Some wildfire smoke — such as this plume from the Tremont Creek wildfire near Ashcroft, photographed from the Ashcroft Indian Band on July 21 — is obvious. Know what to do if you’re not sure you’re seeing smoke from a fire. (Photo credit: Gary Winslow)

Some wildfire smoke — such as this plume from the Tremont Creek wildfire near Ashcroft, photographed from the Ashcroft Indian Band on July 21 — is obvious. Know what to do if you’re not sure you’re seeing smoke from a fire. (Photo credit: Gary Winslow)

Where there’s smoke there might be fire

If you’re reporting what you think is wildfire smoke, here are a few things to keep in mind

By John Erickson

When you make a smoke report, we jump in our trucks and head for the smoke. Your report sets a huge web of action in motion. A complete, accurate initial report helps your firefighters protect you. Here are the five things we need from you when you report smoke:

1) STUDY: Watch the smoke plume for more than one minute. Study it. Smoke plumes tend to rise vertically, and have a greyish, darker colour than water vapour clouds. They rise continuously from one ground location.

2) STAY: where you are! Offer to give the dispatcher your name, phone number, and exact location and please STAY PUT. Be willing to wait for an emergency responder to make contact with you and see what you are seeing. Please don’t just drive away after making your report. Firefighters are on their way to you, and they need you to point the smoke out to them.

3) MONITOR: Continue to watch the plume while waiting for responders. Make note of any changes in the plume characteristics. Is it getting bigger or smaller? Has the colour of the smoke changed? Is it emanating from the same location, or does it seem detached and behaving more like a cloud?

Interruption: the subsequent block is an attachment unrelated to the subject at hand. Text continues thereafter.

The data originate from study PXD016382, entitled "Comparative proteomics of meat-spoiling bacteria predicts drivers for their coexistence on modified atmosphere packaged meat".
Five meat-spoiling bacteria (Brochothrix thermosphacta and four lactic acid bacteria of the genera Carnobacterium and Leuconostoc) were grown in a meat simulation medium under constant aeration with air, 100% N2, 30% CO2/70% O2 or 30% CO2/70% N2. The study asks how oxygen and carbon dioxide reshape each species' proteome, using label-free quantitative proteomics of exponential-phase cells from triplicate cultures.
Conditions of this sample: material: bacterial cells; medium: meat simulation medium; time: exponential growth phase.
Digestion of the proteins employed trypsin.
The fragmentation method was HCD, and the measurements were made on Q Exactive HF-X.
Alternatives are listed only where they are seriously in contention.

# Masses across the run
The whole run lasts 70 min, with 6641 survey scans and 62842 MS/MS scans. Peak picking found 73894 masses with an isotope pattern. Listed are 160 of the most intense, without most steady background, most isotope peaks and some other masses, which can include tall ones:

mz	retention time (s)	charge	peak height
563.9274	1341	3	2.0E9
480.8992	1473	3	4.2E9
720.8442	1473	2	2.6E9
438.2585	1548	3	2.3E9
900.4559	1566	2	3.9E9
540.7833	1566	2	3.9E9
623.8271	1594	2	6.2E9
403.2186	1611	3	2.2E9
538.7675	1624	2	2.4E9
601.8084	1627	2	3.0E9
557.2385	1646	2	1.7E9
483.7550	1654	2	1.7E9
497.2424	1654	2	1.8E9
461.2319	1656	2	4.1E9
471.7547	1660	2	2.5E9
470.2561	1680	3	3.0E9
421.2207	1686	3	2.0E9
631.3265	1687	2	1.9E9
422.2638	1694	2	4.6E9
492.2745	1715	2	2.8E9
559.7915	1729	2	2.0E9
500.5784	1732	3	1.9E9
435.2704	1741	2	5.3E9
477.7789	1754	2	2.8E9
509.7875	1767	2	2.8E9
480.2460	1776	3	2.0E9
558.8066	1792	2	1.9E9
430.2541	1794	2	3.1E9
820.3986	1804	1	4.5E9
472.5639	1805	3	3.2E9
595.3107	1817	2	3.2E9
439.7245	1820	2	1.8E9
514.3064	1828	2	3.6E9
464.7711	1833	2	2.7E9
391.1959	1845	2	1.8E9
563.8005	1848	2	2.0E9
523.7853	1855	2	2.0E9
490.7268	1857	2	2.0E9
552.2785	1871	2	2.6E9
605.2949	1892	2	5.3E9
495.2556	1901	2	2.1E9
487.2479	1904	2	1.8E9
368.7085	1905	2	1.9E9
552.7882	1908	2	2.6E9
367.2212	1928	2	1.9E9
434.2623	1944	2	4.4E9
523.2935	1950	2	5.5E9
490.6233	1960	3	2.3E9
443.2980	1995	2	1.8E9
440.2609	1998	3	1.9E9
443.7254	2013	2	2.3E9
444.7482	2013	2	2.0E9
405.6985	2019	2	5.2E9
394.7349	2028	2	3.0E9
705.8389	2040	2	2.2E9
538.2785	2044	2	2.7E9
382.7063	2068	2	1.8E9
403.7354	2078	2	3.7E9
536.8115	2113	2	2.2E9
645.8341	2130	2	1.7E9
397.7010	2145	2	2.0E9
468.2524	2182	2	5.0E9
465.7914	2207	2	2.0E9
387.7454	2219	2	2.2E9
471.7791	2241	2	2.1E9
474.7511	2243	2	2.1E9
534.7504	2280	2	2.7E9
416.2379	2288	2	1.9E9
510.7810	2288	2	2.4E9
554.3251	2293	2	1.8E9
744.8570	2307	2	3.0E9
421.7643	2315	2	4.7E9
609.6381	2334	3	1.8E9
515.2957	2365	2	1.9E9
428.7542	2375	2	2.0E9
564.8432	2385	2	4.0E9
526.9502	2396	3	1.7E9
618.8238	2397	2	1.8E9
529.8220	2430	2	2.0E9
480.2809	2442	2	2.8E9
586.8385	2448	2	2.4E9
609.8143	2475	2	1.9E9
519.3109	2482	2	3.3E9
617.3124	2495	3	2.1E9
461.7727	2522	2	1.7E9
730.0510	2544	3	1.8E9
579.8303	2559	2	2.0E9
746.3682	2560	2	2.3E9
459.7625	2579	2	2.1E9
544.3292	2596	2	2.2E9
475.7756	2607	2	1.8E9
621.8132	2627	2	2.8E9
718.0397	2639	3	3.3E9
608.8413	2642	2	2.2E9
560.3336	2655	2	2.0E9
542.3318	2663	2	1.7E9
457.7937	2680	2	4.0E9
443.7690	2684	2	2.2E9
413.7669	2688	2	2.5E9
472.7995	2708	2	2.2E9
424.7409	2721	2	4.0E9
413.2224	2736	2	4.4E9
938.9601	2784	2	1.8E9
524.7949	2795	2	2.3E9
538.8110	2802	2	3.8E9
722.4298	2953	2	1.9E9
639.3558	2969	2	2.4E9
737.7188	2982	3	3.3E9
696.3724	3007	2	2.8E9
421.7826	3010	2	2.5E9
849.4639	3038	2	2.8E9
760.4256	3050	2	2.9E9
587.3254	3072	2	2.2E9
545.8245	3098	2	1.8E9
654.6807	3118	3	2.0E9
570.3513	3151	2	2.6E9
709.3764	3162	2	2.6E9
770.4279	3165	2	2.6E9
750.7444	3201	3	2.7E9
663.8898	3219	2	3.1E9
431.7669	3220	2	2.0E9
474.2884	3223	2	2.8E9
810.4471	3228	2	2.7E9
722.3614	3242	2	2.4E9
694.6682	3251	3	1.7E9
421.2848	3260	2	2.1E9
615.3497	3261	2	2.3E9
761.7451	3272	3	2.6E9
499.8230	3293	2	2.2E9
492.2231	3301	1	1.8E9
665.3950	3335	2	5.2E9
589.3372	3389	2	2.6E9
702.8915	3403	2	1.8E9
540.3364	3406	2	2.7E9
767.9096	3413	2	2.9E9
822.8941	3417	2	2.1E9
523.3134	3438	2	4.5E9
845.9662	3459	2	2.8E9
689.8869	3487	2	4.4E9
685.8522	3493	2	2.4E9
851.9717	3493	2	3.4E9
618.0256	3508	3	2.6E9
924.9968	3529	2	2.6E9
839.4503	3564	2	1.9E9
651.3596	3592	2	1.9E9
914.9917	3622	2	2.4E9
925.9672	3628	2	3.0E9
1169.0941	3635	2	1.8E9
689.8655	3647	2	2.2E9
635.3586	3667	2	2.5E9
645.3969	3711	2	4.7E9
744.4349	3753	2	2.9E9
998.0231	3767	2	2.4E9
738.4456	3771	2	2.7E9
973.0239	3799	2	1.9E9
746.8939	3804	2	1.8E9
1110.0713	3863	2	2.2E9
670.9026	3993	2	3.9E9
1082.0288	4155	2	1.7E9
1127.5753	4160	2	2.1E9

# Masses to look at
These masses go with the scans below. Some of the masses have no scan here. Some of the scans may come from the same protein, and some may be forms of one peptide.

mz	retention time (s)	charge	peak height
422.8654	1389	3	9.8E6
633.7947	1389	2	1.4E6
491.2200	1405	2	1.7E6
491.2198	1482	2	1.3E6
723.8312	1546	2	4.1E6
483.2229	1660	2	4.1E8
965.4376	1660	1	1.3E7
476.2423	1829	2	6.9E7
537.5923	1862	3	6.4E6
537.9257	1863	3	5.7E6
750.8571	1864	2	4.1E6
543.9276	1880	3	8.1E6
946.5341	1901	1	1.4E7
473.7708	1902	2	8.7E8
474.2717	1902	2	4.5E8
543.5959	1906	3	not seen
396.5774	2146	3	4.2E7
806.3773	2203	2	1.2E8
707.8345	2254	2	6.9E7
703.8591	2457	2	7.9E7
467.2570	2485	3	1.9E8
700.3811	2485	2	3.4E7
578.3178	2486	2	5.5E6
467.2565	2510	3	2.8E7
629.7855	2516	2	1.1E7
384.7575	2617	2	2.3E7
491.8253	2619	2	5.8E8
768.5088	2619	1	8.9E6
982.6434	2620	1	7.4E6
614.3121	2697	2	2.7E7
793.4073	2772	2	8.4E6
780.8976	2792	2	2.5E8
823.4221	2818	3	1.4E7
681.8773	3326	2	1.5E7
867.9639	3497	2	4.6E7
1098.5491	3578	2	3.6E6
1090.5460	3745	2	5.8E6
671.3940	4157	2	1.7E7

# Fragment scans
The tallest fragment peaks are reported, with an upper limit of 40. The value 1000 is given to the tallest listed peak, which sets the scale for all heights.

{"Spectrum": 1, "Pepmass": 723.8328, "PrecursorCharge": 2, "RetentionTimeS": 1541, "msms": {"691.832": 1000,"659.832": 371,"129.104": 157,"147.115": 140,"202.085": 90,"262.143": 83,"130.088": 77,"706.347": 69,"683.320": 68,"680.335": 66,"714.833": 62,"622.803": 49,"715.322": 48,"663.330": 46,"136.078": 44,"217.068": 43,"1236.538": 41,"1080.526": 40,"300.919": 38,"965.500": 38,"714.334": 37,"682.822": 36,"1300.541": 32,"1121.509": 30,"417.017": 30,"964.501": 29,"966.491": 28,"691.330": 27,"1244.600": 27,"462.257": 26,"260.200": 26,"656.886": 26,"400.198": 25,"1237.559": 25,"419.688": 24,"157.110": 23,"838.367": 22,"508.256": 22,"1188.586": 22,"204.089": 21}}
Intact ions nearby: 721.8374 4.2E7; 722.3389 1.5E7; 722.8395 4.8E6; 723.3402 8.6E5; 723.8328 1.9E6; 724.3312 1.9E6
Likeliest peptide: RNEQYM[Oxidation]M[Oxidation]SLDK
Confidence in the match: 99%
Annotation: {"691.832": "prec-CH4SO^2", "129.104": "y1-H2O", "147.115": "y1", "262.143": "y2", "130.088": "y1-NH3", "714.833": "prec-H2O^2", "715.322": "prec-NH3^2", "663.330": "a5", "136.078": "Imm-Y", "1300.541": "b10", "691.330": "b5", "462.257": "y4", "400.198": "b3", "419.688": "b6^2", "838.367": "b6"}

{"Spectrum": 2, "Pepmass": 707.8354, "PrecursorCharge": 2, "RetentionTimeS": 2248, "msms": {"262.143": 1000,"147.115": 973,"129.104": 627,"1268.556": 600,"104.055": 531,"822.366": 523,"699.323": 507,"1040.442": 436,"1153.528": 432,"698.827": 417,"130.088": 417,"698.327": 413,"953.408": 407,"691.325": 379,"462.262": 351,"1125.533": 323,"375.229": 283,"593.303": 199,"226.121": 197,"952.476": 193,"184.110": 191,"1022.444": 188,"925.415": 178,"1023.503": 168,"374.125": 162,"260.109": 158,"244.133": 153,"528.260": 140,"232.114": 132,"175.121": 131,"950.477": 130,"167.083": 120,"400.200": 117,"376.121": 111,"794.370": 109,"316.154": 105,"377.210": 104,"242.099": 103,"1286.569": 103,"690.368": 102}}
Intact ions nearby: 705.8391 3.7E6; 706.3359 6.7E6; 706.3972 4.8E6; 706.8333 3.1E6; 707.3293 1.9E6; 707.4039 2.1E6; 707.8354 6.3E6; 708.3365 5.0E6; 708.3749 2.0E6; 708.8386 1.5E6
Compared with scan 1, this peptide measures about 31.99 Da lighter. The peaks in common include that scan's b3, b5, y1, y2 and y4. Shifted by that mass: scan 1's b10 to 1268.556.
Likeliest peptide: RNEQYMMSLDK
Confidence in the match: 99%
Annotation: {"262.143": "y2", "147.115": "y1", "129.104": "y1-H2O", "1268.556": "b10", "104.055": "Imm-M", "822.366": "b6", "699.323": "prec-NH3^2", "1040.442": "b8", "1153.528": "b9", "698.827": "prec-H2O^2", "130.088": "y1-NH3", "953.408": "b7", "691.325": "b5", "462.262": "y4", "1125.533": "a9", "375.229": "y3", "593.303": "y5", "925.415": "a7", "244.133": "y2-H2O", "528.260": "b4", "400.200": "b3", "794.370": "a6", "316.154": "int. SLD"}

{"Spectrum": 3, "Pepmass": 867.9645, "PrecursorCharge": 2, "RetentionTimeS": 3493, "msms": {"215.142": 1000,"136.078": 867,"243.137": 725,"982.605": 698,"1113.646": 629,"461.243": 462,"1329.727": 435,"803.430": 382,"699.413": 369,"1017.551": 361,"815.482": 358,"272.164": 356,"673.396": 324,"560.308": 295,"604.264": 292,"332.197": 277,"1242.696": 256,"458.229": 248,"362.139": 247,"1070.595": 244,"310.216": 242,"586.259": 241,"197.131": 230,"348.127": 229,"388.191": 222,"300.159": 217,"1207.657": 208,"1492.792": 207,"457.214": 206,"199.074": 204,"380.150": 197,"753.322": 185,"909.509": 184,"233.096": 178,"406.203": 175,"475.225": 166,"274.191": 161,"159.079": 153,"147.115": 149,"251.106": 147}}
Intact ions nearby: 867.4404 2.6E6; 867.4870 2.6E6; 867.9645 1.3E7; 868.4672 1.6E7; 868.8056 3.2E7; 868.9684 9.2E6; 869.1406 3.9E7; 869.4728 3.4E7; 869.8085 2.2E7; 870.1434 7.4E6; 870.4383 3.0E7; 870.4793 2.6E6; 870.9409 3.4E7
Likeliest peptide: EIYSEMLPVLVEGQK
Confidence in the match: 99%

4) GUIDE: If your house is difficult to find, drive out to the entrance of your driveway and guide the firefighters to your vantage point to look at the smoke. Tell the dispatcher what kind of car you are in for easy identification.

5) INVESTIGATE: If you smell smoke, go outside and try to find its origin. Take note of the wind direction. Smoke and haze from distant fires frequently blows into our area. Distant fire smoke has a different smell than a fire nearby. Try to remember the difference between the strong odour a campfire nearby puts out, and the diffused scent of smoke coming from distant fires. Distant fire smoke tends to appear as a haze blanketing the landscape, or appears as diffused clouds of smog with no origin from the ground.

The most common misidentification all of us make in this process is confusing water vapour (“water dogs”) with smoke. Here are some helpful hints:

Vapour clouds tend to occur after rainstorms. They appear suddenly, and rise quickly from the ground, sometimes in a vertical column. Very shortly thereafter they will generally plateau out, and change to a more horizontal cloud, covering a broad area, with no central origin.

Water dogs tend to dissipate within five to 10 minutes of occurring. They are generated by temperature differences between the air and the ground. They frequently occur in open fields, over lakes, parking lots, or rock outcroppings. These places have a higher ground temperature than the surrounding air. The moisture in them evaporates and then condenses to make a cloud in the cooler air. This process can be accelerated when the sun comes out suddenly after rain or particularly after a hailstorm.

We encourage people to always err on the side of caution. If you think you sense the real deal, call it in! Report a wildfire at 1-800-663-5555 or *5555 on a cellphone.

John Erickson is a wildland firefighter with the BC Wildfire Service.



editorial@accjournal.ca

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B.C. Wildfires 2021